Professor Kia Nobre
Professor Heidi Johansen-Berg
Professor Mark Woolrich
Main location of work
Why the work is important
Despite the UK’s outstanding international profile in brain imaging, the work has delivered only modest patient benefit. The NHS Long Term Plan acknowledges that ‘capacity in diagnostic services has not kept pace with the growth in demand’ and there is a need to ‘improve accuracy and turnaround time on scans.’ The NHS Framework for Mental Health Research flags the current lack of routine brain scanning in mental health as a ‘lost opportunity.’
Building on the previous BRC Neuroimaging and Cognitive Neuroscience Theme, the Brain Technologies Theme will focus on the scientific/clinical interface to create and test accurate tools for measuring brain structure and function to improve risk identification, early diagnosis, outcome prediction and treatment targeting.
What work will be carried out
Research projects being undertaken in this theme include:
New markers of brain health
Brain-imaging and neurophysiology measures will be validated and refined to assess brain health through iterative testing in clinical settings.
Innovations will be introduced in brain-imaging and neurophysiology methods to develop and improve neurological, psychiatric, and psychological biomarkers. Brain-imaging methods will include MRI, CT, and retinal Imaging; Neurophysiology methods will include MEG and EEG. Methods will be applied to multiple clinical research cohorts and routinely acquired NHS imaging data available for experimental testing through local and national partnerships.
New analytic tools
New analytic tools will be developed that can be used reliably in individual patients and across varied real-world settings. Methods will focus on establishing population norms and charting individual variation by mining population datasets (eg UK Biobank) to facilitate comparisons between individual patients.
Building on leading roles in population neuroimaging initiatives, the team will harmonise MRI and CT acquisition across hardware and sites to enable quantitative measures in clinical settings, transforming clinical readings of images, currently done ‘by eye.’ Collaborators in Manchester will access brain scanners from three major vendors in clinics across the city with the aim of creating a standard output from all clinical settings.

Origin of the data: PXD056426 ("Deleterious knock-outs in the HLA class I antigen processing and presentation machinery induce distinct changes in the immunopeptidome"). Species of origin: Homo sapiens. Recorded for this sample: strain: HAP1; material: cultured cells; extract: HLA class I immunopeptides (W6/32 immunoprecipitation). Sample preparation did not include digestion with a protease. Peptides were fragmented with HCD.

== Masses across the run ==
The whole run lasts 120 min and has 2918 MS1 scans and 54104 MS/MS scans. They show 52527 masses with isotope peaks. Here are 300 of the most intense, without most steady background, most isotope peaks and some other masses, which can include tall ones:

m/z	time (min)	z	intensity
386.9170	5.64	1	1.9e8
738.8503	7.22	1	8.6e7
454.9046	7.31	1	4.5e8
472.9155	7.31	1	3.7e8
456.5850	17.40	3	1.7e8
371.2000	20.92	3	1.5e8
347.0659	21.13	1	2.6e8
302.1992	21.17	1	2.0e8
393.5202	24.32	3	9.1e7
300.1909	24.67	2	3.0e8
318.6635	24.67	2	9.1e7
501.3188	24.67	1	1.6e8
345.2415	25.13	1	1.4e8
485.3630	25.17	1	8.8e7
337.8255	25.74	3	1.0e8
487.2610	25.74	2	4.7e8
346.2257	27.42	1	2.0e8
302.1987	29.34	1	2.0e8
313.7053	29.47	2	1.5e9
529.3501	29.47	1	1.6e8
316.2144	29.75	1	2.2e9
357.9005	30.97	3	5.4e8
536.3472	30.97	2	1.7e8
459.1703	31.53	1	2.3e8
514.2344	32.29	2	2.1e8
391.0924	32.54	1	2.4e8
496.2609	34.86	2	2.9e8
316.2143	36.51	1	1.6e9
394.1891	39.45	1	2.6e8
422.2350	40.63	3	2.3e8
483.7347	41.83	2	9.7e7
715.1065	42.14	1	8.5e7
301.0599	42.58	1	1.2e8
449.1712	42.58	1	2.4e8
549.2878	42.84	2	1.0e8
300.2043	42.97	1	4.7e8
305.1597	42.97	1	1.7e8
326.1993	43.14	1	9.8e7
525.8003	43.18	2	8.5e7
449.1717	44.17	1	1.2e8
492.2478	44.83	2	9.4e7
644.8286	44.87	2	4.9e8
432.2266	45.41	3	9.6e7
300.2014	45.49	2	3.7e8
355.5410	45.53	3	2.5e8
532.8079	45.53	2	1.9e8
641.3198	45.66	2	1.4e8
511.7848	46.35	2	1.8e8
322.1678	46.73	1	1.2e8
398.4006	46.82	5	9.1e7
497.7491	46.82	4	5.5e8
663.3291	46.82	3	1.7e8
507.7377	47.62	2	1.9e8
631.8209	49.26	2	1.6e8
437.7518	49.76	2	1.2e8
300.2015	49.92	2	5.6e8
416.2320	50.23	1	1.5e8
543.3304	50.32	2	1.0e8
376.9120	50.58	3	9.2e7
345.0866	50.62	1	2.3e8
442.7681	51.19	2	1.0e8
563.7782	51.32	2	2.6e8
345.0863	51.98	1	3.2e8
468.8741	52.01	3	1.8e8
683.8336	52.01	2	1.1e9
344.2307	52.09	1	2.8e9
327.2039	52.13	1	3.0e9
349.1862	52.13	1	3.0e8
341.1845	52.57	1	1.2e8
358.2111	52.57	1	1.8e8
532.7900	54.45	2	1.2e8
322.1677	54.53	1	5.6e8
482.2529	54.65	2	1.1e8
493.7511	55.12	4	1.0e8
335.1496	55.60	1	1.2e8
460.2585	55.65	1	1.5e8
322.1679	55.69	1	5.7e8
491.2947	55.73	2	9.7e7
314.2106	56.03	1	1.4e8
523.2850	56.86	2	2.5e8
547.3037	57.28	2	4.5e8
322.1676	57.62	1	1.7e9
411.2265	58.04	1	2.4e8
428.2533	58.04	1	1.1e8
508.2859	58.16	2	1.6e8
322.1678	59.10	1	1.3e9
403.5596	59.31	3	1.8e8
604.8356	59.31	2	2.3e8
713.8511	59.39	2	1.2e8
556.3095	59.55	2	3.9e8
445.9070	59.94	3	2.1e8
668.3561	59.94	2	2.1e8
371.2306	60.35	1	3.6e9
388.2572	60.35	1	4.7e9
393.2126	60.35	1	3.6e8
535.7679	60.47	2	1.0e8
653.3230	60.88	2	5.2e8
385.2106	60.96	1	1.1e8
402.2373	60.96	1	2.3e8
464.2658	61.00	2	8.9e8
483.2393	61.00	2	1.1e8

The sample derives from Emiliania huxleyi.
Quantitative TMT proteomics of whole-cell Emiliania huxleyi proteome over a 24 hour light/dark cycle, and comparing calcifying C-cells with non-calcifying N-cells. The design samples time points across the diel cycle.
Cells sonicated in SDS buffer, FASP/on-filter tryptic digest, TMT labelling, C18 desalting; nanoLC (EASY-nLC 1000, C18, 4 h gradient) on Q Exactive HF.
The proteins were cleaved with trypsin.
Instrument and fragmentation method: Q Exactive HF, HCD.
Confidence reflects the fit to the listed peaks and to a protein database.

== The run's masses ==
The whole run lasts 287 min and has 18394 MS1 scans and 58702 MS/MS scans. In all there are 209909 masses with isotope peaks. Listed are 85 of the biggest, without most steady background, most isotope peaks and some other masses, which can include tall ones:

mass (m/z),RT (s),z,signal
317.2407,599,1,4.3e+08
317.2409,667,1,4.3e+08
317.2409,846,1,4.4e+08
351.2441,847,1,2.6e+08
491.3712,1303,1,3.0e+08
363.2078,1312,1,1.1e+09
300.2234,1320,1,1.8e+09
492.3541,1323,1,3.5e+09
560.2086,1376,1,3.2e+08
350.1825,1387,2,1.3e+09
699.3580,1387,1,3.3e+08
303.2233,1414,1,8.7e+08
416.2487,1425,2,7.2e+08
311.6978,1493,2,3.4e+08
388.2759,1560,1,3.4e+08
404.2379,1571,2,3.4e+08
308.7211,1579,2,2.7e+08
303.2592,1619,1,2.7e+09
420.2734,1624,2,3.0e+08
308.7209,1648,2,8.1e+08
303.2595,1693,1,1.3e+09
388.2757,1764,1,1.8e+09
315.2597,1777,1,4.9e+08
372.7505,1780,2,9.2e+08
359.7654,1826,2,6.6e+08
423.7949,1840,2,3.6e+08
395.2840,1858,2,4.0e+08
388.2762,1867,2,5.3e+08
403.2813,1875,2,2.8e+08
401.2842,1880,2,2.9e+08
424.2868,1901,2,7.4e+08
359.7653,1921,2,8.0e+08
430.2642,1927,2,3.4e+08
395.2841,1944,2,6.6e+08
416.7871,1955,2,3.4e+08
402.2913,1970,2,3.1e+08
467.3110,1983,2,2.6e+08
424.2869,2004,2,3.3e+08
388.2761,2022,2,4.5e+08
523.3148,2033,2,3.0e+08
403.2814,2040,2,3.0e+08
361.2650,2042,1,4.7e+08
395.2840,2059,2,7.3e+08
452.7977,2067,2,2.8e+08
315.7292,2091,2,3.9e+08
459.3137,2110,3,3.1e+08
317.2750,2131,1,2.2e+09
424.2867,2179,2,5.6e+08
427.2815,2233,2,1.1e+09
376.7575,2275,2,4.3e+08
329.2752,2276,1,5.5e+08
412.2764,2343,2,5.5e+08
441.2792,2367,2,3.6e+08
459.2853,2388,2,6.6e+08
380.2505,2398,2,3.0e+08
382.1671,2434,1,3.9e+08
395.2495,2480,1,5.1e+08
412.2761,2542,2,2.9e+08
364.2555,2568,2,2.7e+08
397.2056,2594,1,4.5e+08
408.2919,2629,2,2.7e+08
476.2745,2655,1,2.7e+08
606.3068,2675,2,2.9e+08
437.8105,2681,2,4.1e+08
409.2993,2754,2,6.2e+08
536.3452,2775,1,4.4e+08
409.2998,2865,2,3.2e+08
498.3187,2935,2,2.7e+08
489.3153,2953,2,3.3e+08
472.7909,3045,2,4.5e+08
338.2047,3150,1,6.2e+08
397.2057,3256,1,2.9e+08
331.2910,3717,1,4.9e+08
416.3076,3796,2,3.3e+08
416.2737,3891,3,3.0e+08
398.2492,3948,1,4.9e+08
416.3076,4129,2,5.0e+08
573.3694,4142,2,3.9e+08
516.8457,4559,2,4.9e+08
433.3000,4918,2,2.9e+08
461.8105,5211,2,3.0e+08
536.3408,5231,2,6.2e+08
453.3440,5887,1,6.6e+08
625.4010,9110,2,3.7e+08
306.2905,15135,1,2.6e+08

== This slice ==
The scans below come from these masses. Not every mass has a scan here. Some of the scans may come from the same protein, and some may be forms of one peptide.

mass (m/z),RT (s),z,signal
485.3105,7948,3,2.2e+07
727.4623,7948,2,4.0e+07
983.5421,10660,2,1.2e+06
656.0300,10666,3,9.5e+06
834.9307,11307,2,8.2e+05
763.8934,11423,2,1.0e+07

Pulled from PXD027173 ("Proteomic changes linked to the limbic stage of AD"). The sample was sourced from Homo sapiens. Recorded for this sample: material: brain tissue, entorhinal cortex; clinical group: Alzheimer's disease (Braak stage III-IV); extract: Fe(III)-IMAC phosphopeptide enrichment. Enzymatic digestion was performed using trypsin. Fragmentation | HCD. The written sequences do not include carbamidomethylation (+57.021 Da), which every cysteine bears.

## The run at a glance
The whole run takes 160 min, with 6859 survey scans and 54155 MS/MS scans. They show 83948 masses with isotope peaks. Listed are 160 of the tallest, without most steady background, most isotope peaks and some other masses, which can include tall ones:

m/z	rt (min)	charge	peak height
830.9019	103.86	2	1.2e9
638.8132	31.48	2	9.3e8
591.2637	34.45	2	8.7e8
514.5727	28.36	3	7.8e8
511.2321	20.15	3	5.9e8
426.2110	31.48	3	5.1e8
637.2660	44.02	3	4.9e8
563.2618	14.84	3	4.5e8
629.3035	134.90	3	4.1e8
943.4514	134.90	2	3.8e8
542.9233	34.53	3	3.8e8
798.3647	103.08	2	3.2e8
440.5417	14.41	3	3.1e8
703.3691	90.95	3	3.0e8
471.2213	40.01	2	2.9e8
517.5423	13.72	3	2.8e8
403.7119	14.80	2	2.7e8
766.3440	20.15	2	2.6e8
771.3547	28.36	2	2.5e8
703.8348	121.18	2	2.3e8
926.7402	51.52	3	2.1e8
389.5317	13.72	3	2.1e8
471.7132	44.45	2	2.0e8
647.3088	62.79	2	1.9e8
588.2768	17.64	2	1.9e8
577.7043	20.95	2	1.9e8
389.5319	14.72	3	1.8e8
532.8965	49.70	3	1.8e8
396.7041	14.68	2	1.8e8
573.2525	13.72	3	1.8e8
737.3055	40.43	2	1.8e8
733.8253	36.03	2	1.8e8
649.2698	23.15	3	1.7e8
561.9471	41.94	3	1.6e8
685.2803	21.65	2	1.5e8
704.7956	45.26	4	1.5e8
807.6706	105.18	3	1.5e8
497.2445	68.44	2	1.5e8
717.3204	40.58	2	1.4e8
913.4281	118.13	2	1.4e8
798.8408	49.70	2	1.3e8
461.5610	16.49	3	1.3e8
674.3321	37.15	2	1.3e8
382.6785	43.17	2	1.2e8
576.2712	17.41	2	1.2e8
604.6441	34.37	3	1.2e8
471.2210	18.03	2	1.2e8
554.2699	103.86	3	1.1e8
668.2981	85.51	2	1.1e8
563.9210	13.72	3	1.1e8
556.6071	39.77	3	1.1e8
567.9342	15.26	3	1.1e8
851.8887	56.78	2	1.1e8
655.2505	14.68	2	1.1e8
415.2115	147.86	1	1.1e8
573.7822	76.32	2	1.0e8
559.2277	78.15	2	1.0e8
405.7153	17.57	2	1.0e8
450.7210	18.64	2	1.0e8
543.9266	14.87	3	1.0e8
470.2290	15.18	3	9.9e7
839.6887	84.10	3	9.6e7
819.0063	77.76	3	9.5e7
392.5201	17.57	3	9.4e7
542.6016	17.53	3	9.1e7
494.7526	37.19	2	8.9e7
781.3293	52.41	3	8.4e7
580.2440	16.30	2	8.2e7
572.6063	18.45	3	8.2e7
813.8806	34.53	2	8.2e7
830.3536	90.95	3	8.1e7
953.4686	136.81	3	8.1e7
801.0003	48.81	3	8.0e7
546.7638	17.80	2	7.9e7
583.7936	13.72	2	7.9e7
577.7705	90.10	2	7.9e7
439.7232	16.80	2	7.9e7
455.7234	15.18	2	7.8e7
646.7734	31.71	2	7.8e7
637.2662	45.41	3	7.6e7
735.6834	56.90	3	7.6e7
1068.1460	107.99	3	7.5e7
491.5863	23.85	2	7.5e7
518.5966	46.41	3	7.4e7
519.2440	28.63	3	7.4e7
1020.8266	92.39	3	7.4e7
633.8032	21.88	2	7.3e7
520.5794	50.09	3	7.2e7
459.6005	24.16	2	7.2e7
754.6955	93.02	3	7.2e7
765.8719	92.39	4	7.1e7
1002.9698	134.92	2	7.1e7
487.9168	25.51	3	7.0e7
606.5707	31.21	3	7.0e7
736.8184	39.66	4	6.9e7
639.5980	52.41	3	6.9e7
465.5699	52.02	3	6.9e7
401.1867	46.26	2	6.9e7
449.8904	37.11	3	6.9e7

Knowledge from both of these research projects will allow translation of technological innovations into both the clinic and the home.
Brain reporting software for healthcare settings
Novel image-reporting software for healthcare settings for treatment trials and routine clinical practice (FSL-clinical) will be introduced, co-designed with clinicians, and build on our highly successful and openly available analytical tools for brain-imaging research.
FSL-clinical will provide a comprehensive and intuitive platform that overcomes current usability barriers of commercially available software. Diagnostic accuracy, feasibility, and co-effectiveness will be tested with other Oxford Health Themes (Dementia, Pain, Depression Therapeutics), Oxford BRC Themes (Imaging, Preventative Neurology), and the Health Economics Research Centre. For maximal clinic utility, the aim is integration with the NHS image-reporting system (PACS), toward which the work will take advantage of Greater Manchester’s unified PACS system.
Home technologies for brain monitoring and modulation
Innovations in EEG, retinal imaging, and brain-stimulation methods will be applied to develop home technologies that provide a window on neurological and systemic health.
A variety of avenues will be explored for developing portable and affordable markers of brain health (eg EEG measures of synaptic health for prevention and treatment of neurodegeneration and mood disorder, home-based EEG for early detection of neurodegeneration, retinal imaging for diagnosing brain conditions that could be administered during an annual high-street eye test). Partners at the University of Surrey will collaborate to develop portable methods for recording and modulating activity directly from the brain for treating neurological conditions.
Patient and public involvement, engagement and participation (PPIEP)
The patient and carer experience are at the heart of all the work in the BrainTechnologies Theme, building on the award-winning public engagement programmes at the Wellcome Centre for Integrative Neuroimaging (WIN).
Home-based projects which form part of the Home technologies for brain monitoring and modulation research project are geographically unconstrained and allow recruitment nationwide, targeting areas of greatest need.
For more information on PPIEP please contact: firstname.lastname@example.org
Increasing research capacity
The Brain Technologies Theme builds on a strong foundation and track record in building research capacity, supporting career development, fostering a positive research culture, stimulating public engagement with research, and promoting open science established by the previous Neuroimaging Theme and WIN. The team have successfully delivered brain-imaging training courses (eg FSL course) for over 10 years and has started piloting clinically oriented training programmes for health professionals to build capacity in brain imaging.